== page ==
References: AS2885.6 Clause 3.5.2 Severity Analysis AS2885.6 Appendix G Consequences Assessment
Q: Have there been any fatalities from non-ignited loss of containment events?
There has never been a fatality in Australia from failure of an operating pipeline, ignited or otherwise. I'm unable to comment on overseas data. (Peter Tuft)
Q: Where there is no fatality and no loss of supply, would you consider asset damage in the same category as risk to people?
(Jeff Jones/Susan Jaques) The AS2885.6 SMS and risk assessment process does not explicitly focus on asset damage but it may be relevant in assessing threats having Supply consequences, or threats with delayed failure (gouge/dents). Otherwise it's probably an issue for the owner/operator in terms of business or commercial outcomes, and that is very much not the intended domain of AS2885.
If the threat is excavator penetration with a leak, what is the assessment within different location classes e.g. in T1 versus R2. How do Major versus Catastrophic assessments apply?
(Jeff Jones) Regardless of the location class defined in the context of the threat description, the consequences of the threat impact scenario need to be defined, and then selected from the risk assessment Severity Table in Part 6. i.e. - just because you have a threat scenario in a T2 location, doesn't mean the threat consequence is automatically a "Catastrophic" (multiple fatalities) consequence.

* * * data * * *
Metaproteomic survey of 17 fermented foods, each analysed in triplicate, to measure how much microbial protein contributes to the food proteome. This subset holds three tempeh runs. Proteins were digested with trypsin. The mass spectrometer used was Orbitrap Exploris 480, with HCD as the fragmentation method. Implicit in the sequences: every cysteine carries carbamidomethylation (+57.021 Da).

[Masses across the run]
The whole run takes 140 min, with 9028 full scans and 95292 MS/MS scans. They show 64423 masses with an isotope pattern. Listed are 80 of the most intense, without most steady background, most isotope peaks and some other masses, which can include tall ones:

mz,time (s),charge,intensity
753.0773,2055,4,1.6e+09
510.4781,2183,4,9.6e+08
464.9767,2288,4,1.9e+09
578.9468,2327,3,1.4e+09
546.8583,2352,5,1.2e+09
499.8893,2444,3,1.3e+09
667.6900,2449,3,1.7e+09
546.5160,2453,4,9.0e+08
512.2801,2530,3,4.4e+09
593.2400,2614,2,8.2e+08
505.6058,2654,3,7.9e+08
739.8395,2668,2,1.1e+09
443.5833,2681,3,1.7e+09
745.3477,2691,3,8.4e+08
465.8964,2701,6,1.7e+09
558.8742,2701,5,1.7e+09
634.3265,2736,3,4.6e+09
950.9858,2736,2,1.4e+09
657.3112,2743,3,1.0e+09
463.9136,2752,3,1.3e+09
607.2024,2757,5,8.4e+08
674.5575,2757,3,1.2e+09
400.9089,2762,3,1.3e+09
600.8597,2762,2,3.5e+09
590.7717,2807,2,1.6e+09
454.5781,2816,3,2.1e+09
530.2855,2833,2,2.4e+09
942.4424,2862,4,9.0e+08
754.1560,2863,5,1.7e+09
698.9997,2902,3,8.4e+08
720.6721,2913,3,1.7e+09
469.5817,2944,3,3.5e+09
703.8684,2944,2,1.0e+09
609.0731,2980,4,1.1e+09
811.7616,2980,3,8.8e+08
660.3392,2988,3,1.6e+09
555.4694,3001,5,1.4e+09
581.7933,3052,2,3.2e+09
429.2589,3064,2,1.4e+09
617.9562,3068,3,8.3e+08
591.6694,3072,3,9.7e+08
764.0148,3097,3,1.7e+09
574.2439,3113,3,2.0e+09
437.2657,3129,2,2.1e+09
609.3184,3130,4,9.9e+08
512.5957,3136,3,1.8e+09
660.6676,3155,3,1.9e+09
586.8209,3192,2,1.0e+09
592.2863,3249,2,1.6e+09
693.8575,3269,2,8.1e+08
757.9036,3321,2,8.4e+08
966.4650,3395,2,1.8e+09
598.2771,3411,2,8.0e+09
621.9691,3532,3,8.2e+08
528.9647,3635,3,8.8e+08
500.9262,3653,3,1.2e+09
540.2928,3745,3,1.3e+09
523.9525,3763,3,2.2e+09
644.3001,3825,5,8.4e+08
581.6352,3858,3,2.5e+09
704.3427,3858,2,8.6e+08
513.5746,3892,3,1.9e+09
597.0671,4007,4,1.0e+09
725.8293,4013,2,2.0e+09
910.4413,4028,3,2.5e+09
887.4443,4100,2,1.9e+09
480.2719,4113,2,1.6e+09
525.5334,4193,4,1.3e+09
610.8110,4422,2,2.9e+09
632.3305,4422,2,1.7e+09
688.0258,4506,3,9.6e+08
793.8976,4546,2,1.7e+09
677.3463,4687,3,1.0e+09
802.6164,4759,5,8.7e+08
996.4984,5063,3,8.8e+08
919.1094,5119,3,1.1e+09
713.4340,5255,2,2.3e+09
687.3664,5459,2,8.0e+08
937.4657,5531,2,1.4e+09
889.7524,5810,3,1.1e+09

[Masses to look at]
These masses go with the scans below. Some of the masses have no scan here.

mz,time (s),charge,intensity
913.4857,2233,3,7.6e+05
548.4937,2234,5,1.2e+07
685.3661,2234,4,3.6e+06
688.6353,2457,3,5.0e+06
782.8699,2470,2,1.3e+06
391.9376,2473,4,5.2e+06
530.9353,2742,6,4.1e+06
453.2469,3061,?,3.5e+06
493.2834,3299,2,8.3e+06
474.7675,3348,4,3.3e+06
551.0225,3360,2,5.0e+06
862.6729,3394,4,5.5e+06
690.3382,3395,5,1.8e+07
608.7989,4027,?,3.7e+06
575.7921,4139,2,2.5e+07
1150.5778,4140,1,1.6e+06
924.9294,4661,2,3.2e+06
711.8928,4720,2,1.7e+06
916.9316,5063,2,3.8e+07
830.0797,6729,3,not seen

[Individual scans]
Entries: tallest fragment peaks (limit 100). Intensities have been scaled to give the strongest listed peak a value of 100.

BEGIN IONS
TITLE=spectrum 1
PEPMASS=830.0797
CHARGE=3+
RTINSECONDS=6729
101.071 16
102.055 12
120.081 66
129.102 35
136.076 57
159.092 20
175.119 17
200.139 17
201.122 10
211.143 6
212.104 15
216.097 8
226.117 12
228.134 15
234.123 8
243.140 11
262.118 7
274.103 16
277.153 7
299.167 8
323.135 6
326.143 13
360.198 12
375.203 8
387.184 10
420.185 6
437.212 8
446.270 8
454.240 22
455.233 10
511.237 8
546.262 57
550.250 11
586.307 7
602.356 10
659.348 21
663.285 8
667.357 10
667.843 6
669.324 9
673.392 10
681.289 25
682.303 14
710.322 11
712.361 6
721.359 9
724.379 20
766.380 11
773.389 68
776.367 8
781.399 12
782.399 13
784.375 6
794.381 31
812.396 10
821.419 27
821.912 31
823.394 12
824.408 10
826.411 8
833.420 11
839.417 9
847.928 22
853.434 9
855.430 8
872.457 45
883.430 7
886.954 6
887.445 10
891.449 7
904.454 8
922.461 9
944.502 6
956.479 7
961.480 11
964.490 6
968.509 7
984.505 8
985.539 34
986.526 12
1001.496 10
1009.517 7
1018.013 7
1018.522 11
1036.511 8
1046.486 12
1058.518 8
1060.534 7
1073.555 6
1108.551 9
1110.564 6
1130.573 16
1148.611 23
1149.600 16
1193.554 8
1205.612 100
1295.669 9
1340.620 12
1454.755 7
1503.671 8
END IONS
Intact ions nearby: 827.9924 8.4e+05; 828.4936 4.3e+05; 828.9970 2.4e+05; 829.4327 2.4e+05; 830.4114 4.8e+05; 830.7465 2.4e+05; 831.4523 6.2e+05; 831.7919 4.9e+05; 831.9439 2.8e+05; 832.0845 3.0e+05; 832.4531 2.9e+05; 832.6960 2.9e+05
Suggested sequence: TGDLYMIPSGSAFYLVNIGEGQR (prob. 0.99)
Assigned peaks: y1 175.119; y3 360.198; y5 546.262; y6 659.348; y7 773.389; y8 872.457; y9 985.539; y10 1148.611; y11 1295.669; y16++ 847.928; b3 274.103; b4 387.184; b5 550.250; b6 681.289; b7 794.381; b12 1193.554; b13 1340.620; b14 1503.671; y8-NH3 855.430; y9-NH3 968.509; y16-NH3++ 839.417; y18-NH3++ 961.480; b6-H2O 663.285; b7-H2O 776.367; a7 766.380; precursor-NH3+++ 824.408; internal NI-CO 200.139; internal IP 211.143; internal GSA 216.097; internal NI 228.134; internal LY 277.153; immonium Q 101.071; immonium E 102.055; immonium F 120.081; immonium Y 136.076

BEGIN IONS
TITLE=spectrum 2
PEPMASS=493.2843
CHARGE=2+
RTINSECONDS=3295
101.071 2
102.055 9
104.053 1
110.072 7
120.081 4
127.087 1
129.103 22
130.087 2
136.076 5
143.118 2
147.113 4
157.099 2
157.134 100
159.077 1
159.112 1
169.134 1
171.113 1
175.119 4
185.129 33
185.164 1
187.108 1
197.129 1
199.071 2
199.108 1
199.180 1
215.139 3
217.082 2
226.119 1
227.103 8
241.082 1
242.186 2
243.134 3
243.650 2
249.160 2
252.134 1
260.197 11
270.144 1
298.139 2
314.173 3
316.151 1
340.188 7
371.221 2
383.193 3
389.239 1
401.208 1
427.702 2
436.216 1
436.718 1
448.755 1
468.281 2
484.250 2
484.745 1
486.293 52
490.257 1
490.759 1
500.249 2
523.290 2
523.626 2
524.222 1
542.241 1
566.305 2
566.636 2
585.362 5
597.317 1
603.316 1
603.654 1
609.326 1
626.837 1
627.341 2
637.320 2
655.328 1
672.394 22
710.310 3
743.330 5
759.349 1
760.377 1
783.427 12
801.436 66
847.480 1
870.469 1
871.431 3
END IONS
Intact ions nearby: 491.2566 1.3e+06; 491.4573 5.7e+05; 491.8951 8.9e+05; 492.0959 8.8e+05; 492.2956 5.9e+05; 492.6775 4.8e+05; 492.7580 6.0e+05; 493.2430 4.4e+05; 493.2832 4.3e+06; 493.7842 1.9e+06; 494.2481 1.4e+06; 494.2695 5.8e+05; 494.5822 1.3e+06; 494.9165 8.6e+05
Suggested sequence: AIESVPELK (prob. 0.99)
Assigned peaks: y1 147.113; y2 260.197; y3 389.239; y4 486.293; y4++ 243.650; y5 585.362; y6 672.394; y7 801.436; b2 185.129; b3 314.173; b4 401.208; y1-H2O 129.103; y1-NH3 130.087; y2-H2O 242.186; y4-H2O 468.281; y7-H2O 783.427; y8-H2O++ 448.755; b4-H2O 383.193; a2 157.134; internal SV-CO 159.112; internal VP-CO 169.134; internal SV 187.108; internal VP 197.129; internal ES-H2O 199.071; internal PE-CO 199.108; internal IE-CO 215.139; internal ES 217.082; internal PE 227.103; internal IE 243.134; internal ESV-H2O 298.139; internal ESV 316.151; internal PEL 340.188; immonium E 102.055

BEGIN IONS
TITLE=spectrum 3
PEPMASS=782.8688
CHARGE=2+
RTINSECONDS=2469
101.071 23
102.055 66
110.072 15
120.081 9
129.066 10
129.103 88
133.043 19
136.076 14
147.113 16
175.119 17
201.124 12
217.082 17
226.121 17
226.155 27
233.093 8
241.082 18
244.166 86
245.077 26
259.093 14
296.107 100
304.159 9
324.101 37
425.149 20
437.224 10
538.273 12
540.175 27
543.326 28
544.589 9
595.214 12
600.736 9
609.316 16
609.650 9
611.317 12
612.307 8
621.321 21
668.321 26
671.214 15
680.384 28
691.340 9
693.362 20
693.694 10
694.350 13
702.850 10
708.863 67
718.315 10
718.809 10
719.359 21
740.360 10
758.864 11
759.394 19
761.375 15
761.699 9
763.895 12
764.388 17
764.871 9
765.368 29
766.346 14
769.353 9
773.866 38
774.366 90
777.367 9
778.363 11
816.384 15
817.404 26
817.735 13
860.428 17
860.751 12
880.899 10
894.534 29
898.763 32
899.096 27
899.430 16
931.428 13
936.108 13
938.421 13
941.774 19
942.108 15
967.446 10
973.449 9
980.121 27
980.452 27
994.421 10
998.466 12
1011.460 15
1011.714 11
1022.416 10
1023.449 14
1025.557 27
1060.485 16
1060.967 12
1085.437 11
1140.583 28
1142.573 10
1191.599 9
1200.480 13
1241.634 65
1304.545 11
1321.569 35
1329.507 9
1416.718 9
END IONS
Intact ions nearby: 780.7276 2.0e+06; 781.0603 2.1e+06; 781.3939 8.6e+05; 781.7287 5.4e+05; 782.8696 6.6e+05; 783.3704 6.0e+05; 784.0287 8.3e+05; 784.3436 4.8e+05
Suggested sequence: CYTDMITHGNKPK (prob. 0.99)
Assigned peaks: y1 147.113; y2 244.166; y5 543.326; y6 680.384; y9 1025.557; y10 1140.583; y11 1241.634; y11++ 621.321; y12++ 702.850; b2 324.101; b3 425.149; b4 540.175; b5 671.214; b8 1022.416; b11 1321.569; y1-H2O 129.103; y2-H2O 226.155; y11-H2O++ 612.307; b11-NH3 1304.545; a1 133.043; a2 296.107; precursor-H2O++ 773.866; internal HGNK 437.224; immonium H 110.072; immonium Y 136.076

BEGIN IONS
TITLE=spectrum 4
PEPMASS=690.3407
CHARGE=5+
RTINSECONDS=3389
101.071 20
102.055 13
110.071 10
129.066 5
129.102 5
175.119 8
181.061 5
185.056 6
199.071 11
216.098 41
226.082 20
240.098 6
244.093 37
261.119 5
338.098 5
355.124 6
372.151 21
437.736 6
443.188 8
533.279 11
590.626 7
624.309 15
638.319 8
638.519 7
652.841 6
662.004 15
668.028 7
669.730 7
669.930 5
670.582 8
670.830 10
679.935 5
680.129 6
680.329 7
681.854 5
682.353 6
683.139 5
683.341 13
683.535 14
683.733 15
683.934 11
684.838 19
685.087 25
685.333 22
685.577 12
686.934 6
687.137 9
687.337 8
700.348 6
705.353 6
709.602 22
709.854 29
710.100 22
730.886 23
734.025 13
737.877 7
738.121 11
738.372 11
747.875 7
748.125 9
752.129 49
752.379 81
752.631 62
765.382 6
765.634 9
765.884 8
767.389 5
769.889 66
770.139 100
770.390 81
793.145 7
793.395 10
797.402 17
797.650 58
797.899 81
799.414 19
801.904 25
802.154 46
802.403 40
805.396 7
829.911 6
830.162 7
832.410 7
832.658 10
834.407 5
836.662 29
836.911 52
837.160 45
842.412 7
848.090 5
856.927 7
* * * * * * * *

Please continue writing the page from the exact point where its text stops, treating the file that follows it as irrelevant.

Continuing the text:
See Also High Consequence Recognition
Shouldn’t the ‘supply’ consequence be a commercial decision by the licensee and not be dictated by the standard?
(Peter Tuft) That is correct if the supply consequences are in fact purely commercial. However for a pipeline that is the major or sole source of supply to a community, the loss of supply can be highly disruptive to the community, and it is those community consequences that AS 2885 is concerned about. Just ask anyone who was in Melbourne when the Longford gas plant exploded in 1998 (not a pipeline failure, but consequences for Melbourne were the same).